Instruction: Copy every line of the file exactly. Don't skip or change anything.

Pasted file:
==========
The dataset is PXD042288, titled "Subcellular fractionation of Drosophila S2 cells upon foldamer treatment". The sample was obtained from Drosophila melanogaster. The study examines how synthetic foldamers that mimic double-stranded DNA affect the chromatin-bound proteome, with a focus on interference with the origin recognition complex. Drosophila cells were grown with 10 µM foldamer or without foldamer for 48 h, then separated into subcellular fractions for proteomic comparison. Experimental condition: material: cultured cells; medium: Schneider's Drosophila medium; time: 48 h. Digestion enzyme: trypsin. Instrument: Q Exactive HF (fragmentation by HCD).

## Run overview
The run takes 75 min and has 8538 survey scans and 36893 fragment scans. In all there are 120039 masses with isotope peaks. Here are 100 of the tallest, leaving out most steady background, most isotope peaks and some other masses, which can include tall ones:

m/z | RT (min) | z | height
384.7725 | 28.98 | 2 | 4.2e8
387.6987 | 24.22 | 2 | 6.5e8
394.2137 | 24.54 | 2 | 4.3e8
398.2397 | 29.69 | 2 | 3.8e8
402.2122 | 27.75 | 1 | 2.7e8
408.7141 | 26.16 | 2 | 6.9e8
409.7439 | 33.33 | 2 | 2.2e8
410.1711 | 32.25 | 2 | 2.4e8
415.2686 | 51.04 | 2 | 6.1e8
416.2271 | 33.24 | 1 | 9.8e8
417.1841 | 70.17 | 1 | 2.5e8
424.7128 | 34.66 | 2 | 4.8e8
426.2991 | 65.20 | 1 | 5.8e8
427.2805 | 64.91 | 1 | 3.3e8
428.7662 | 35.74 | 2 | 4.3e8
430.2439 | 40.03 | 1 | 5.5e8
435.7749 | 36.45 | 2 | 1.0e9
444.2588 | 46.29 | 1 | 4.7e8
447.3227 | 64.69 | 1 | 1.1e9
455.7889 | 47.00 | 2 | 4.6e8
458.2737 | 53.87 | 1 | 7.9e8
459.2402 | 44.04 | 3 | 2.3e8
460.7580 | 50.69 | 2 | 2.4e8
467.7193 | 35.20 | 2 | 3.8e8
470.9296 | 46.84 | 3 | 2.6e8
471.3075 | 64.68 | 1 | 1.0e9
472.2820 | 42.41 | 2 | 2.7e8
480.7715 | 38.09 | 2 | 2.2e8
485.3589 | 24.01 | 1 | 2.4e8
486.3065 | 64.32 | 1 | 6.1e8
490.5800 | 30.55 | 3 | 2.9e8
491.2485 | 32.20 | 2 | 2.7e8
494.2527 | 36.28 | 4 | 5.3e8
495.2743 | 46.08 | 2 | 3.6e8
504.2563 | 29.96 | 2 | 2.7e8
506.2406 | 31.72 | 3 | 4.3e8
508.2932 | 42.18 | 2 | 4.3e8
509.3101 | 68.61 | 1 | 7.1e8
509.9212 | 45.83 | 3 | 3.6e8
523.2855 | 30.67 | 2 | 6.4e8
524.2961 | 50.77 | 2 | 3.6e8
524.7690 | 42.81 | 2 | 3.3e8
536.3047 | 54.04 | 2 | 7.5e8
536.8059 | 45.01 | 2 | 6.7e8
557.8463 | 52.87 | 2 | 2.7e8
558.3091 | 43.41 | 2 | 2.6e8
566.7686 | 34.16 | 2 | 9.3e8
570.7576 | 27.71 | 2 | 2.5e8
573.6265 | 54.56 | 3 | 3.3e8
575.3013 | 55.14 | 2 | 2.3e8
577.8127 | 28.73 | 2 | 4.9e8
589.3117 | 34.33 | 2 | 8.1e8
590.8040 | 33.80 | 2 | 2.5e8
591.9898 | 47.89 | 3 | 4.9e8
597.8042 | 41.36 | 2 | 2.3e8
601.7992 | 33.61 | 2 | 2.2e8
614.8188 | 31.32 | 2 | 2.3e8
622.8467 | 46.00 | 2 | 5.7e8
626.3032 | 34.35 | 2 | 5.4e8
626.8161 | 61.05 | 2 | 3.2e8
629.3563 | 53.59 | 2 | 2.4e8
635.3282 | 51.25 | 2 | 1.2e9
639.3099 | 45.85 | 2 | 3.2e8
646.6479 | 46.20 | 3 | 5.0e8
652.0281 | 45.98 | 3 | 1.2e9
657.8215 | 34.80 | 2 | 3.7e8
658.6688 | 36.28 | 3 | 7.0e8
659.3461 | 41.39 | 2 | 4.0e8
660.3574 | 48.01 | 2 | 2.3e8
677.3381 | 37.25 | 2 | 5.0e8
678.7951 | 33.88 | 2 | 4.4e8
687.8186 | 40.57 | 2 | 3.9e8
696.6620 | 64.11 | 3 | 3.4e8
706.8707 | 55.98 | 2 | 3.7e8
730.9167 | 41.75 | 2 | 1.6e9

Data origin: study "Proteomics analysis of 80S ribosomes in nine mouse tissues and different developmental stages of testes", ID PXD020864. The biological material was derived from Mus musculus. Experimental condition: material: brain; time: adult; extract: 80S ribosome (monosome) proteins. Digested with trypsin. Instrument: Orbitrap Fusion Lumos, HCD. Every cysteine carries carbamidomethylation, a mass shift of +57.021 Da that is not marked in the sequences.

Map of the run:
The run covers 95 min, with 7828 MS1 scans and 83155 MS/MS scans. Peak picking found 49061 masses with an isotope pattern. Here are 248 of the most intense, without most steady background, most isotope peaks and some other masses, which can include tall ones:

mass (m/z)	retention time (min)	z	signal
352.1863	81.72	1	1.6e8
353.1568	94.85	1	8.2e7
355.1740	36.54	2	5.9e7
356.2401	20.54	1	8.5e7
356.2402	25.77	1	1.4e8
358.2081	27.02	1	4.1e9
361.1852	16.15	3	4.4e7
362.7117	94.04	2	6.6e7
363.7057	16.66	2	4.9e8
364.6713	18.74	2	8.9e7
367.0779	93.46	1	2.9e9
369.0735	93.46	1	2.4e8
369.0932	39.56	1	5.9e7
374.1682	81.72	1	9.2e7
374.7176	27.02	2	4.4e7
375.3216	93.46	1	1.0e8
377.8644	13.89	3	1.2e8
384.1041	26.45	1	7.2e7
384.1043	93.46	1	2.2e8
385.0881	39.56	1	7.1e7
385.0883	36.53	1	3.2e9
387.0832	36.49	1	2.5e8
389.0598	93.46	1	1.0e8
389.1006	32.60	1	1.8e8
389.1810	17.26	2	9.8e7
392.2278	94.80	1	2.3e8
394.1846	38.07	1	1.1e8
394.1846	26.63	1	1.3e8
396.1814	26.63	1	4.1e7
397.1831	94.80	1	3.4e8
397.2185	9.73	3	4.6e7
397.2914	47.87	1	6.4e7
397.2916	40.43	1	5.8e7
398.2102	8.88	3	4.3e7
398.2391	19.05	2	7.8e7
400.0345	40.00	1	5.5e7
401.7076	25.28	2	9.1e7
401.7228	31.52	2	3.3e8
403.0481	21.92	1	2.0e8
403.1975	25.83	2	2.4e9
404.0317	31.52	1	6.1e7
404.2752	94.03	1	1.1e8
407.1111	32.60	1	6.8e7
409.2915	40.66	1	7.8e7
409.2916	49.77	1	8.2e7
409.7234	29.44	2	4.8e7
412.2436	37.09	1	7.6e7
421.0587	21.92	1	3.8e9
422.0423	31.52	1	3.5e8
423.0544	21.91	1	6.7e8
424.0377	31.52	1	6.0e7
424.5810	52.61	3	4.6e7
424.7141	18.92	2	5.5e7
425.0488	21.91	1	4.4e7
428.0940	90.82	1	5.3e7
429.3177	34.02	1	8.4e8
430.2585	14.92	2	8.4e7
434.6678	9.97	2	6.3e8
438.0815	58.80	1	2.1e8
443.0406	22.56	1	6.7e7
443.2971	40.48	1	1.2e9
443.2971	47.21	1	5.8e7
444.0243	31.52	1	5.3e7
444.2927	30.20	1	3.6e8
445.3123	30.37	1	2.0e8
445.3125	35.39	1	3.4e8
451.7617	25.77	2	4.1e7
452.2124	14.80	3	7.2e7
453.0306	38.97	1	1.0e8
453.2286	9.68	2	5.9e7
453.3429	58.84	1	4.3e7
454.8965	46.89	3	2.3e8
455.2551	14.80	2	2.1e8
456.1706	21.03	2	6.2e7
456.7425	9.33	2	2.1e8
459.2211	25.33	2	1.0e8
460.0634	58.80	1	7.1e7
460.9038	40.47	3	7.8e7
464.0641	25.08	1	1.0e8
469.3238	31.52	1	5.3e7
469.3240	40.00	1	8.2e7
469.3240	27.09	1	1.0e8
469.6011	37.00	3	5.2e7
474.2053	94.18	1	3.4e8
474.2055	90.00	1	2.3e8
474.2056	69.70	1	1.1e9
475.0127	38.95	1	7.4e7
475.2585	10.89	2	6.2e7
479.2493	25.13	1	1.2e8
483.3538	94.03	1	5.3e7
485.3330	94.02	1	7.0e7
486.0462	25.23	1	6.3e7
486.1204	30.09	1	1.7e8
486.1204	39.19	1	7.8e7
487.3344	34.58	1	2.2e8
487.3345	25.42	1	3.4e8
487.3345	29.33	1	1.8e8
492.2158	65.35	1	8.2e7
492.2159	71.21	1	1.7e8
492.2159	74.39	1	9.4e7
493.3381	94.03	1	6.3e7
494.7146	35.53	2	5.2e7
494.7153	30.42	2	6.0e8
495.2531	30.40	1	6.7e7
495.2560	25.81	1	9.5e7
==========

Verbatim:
The dataset is PXD042288, titled "Subcellular fractionation of Drosophila S2 cells upon foldamer treatment". The sample was obtained from Drosophila melanogaster. The study examines how synthetic foldamers that mimic double-stranded DNA affect the chromatin-bound proteome, with a focus on interference with the origin recognition complex. Drosophila cells were grown with 10 µM foldamer or without foldamer for 48 h, then separated into subcellular fractions for proteomic comparison. Experimental condition: material: cultured cells; medium: Schneider's Drosophila medium; time: 48 h. Digestion enzyme: trypsin. Instrument: Q Exactive HF (fragmentation by HCD).

## Run overview
The run takes 75 min and has 8538 survey scans and 36893 fragment scans. In all there are 120039 masses with isotope peaks. Here are 100 of the tallest, leaving out most steady background, most isotope peaks and some other masses, which can include tall ones:

m/z | RT (min) | z | height
384.7725 | 28.98 | 2 | 4.2e8
387.6987 | 24.22 | 2 | 6.5e8
394.2137 | 24.54 | 2 | 4.3e8
398.2397 | 29.69 | 2 | 3.8e8
402.2122 | 27.75 | 1 | 2.7e8
408.7141 | 26.16 | 2 | 6.9e8
409.7439 | 33.33 | 2 | 2.2e8
410.1711 | 32.25 | 2 | 2.4e8
415.2686 | 51.04 | 2 | 6.1e8
416.2271 | 33.24 | 1 | 9.8e8
417.1841 | 70.17 | 1 | 2.5e8
424.7128 | 34.66 | 2 | 4.8e8
426.2991 | 65.20 | 1 | 5.8e8
427.2805 | 64.91 | 1 | 3.3e8
428.7662 | 35.74 | 2 | 4.3e8
430.2439 | 40.03 | 1 | 5.5e8
435.7749 | 36.45 | 2 | 1.0e9
444.2588 | 46.29 | 1 | 4.7e8
447.3227 | 64.69 | 1 | 1.1e9
455.7889 | 47.00 | 2 | 4.6e8
458.2737 | 53.87 | 1 | 7.9e8
459.2402 | 44.04 | 3 | 2.3e8
460.7580 | 50.69 | 2 | 2.4e8
467.7193 | 35.20 | 2 | 3.8e8
470.9296 | 46.84 | 3 | 2.6e8
471.3075 | 64.68 | 1 | 1.0e9
472.2820 | 42.41 | 2 | 2.7e8
480.7715 | 38.09 | 2 | 2.2e8
485.3589 | 24.01 | 1 | 2.4e8
486.3065 | 64.32 | 1 | 6.1e8
490.5800 | 30.55 | 3 | 2.9e8
491.2485 | 32.20 | 2 | 2.7e8
494.2527 | 36.28 | 4 | 5.3e8
495.2743 | 46.08 | 2 | 3.6e8
504.2563 | 29.96 | 2 | 2.7e8
506.2406 | 31.72 | 3 | 4.3e8
508.2932 | 42.18 | 2 | 4.3e8
509.3101 | 68.61 | 1 | 7.1e8
509.9212 | 45.83 | 3 | 3.6e8
523.2855 | 30.67 | 2 | 6.4e8
524.2961 | 50.77 | 2 | 3.6e8
524.7690 | 42.81 | 2 | 3.3e8
536.3047 | 54.04 | 2 | 7.5e8
536.8059 | 45.01 | 2 | 6.7e8
557.8463 | 52.87 | 2 | 2.7e8
558.3091 | 43.41 | 2 | 2.6e8
566.7686 | 34.16 | 2 | 9.3e8
570.7576 | 27.71 | 2 | 2.5e8
573.6265 | 54.56 | 3 | 3.3e8
575.3013 | 55.14 | 2 | 2.3e8
577.8127 | 28.73 | 2 | 4.9e8
589.3117 | 34.33 | 2 | 8.1e8
590.8040 | 33.80 | 2 | 2.5e8
591.9898 | 47.89 | 3 | 4.9e8
597.8042 | 41.36 | 2 | 2.3e8
601.7992 | 33.61 | 2 | 2.2e8
614.8188 | 31.32 | 2 | 2.3e8
622.8467 | 46.00 | 2 | 5.7e8
626.3032 | 34.35 | 2 | 5.4e8
626.8161 | 61.05 | 2 | 3.2e8
629.3563 | 53.59 | 2 | 2.4e8
635.3282 | 51.25 | 2 | 1.2e9
639.3099 | 45.85 | 2 | 3.2e8
646.6479 | 46.20 | 3 | 5.0e8
652.0281 | 45.98 | 3 | 1.2e9
657.8215 | 34.80 | 2 | 3.7e8
658.6688 | 36.28 | 3 | 7.0e8
659.3461 | 41.39 | 2 | 4.0e8
660.3574 | 48.01 | 2 | 2.3e8
677.3381 | 37.25 | 2 | 5.0e8
678.7951 | 33.88 | 2 | 4.4e8
687.8186 | 40.57 | 2 | 3.9e8
696.6620 | 64.11 | 3 | 3.4e8
706.8707 | 55.98 | 2 | 3.7e8
730.9167 | 41.75 | 2 | 1.6e9

Data origin: study "Proteomics analysis of 80S ribosomes in nine mouse tissues and different developmental stages of testes", ID PXD020864. The biological material was derived from Mus musculus. Experimental condition: material: brain; time: adult; extract: 80S ribosome (monosome) proteins. Digested with trypsin. Instrument: Orbitrap Fusion Lumos, HCD. Every cysteine carries carbamidomethylation, a mass shift of +57.021 Da that is not marked in the sequences.

Map of the run:
The run covers 95 min, with 7828 MS1 scans and 83155 MS/MS scans. Peak picking found 49061 masses with an isotope pattern. Here are 248 of the most intense, without most steady background, most isotope peaks and some other masses, which can include tall ones:

mass (m/z)	retention time (min)	z	signal
352.1863	81.72	1	1.6e8
353.1568	94.85	1	8.2e7
355.1740	36.54	2	5.9e7
356.2401	20.54	1	8.5e7
356.2402	25.77	1	1.4e8
358.2081	27.02	1	4.1e9
361.1852	16.15	3	4.4e7
362.7117	94.04	2	6.6e7
363.7057	16.66	2	4.9e8
364.6713	18.74	2	8.9e7
367.0779	93.46	1	2.9e9
369.0735	93.46	1	2.4e8
369.0932	39.56	1	5.9e7
374.1682	81.72	1	9.2e7
374.7176	27.02	2	4.4e7
375.3216	93.46	1	1.0e8
377.8644	13.89	3	1.2e8
384.1041	26.45	1	7.2e7
384.1043	93.46	1	2.2e8
385.0881	39.56	1	7.1e7
385.0883	36.53	1	3.2e9
387.0832	36.49	1	2.5e8
389.0598	93.46	1	1.0e8
389.1006	32.60	1	1.8e8
389.1810	17.26	2	9.8e7
392.2278	94.80	1	2.3e8
394.1846	38.07	1	1.1e8
394.1846	26.63	1	1.3e8
396.1814	26.63	1	4.1e7
397.1831	94.80	1	3.4e8
397.2185	9.73	3	4.6e7
397.2914	47.87	1	6.4e7
397.2916	40.43	1	5.8e7
398.2102	8.88	3	4.3e7
398.2391	19.05	2	7.8e7
400.0345	40.00	1	5.5e7
401.7076	25.28	2	9.1e7
401.7228	31.52	2	3.3e8
403.0481	21.92	1	2.0e8
403.1975	25.83	2	2.4e9
404.0317	31.52	1	6.1e7
404.2752	94.03	1	1.1e8
407.1111	32.60	1	6.8e7
409.2915	40.66	1	7.8e7
409.2916	49.77	1	8.2e7
409.7234	29.44	2	4.8e7
412.2436	37.09	1	7.6e7
421.0587	21.92	1	3.8e9
422.0423	31.52	1	3.5e8
423.0544	21.91	1	6.7e8
424.0377	31.52	1	6.0e7
424.5810	52.61	3	4.6e7
424.7141	18.92	2	5.5e7
425.0488	21.91	1	4.4e7
428.0940	90.82	1	5.3e7
429.3177	34.02	1	8.4e8
430.2585	14.92	2	8.4e7
434.6678	9.97	2	6.3e8
438.0815	58.80	1	2.1e8
443.0406	22.56	1	6.7e7
443.2971	40.48	1	1.2e9
443.2971	47.21	1	5.8e7
444.0243	31.52	1	5.3e7
444.2927	30.20	1	3.6e8
445.3123	30.37	1	2.0e8
445.3125	35.39	1	3.4e8
451.7617	25.77	2	4.1e7
452.2124	14.80	3	7.2e7
453.0306	38.97	1	1.0e8
453.2286	9.68	2	5.9e7
453.3429	58.84	1	4.3e7
454.8965	46.89	3	2.3e8
455.2551	14.80	2	2.1e8
456.1706	21.03	2	6.2e7
456.7425	9.33	2	2.1e8
459.2211	25.33	2	1.0e8
460.0634	58.80	1	7.1e7
460.9038	40.47	3	7.8e7
464.0641	25.08	1	1.0e8
469.3238	31.52	1	5.3e7
469.3240	40.00	1	8.2e7
469.3240	27.09	1	1.0e8
469.6011	37.00	3	5.2e7
474.2053	94.18	1	3.4e8
474.2055	90.00	1	2.3e8
474.2056	69.70	1	1.1e9
475.0127	38.95	1	7.4e7
475.2585	10.89	2	6.2e7
479.2493	25.13	1	1.2e8
483.3538	94.03	1	5.3e7
485.3330	94.02	1	7.0e7
486.0462	25.23	1	6.3e7
486.1204	30.09	1	1.7e8
486.1204	39.19	1	7.8e7
487.3344	34.58	1	2.2e8
487.3345	25.42	1	3.4e8
487.3345	29.33	1	1.8e8
492.2158	65.35	1	8.2e7
492.2159	71.21	1	1.7e8
492.2159	74.39	1	9.4e7
493.3381	94.03	1	6.3e7
494.7146	35.53	2	5.2e7
494.7153	30.42	2	6.0e8
495.2531	30.40	1	6.7e7
495.2560	25.81	1	9.5e7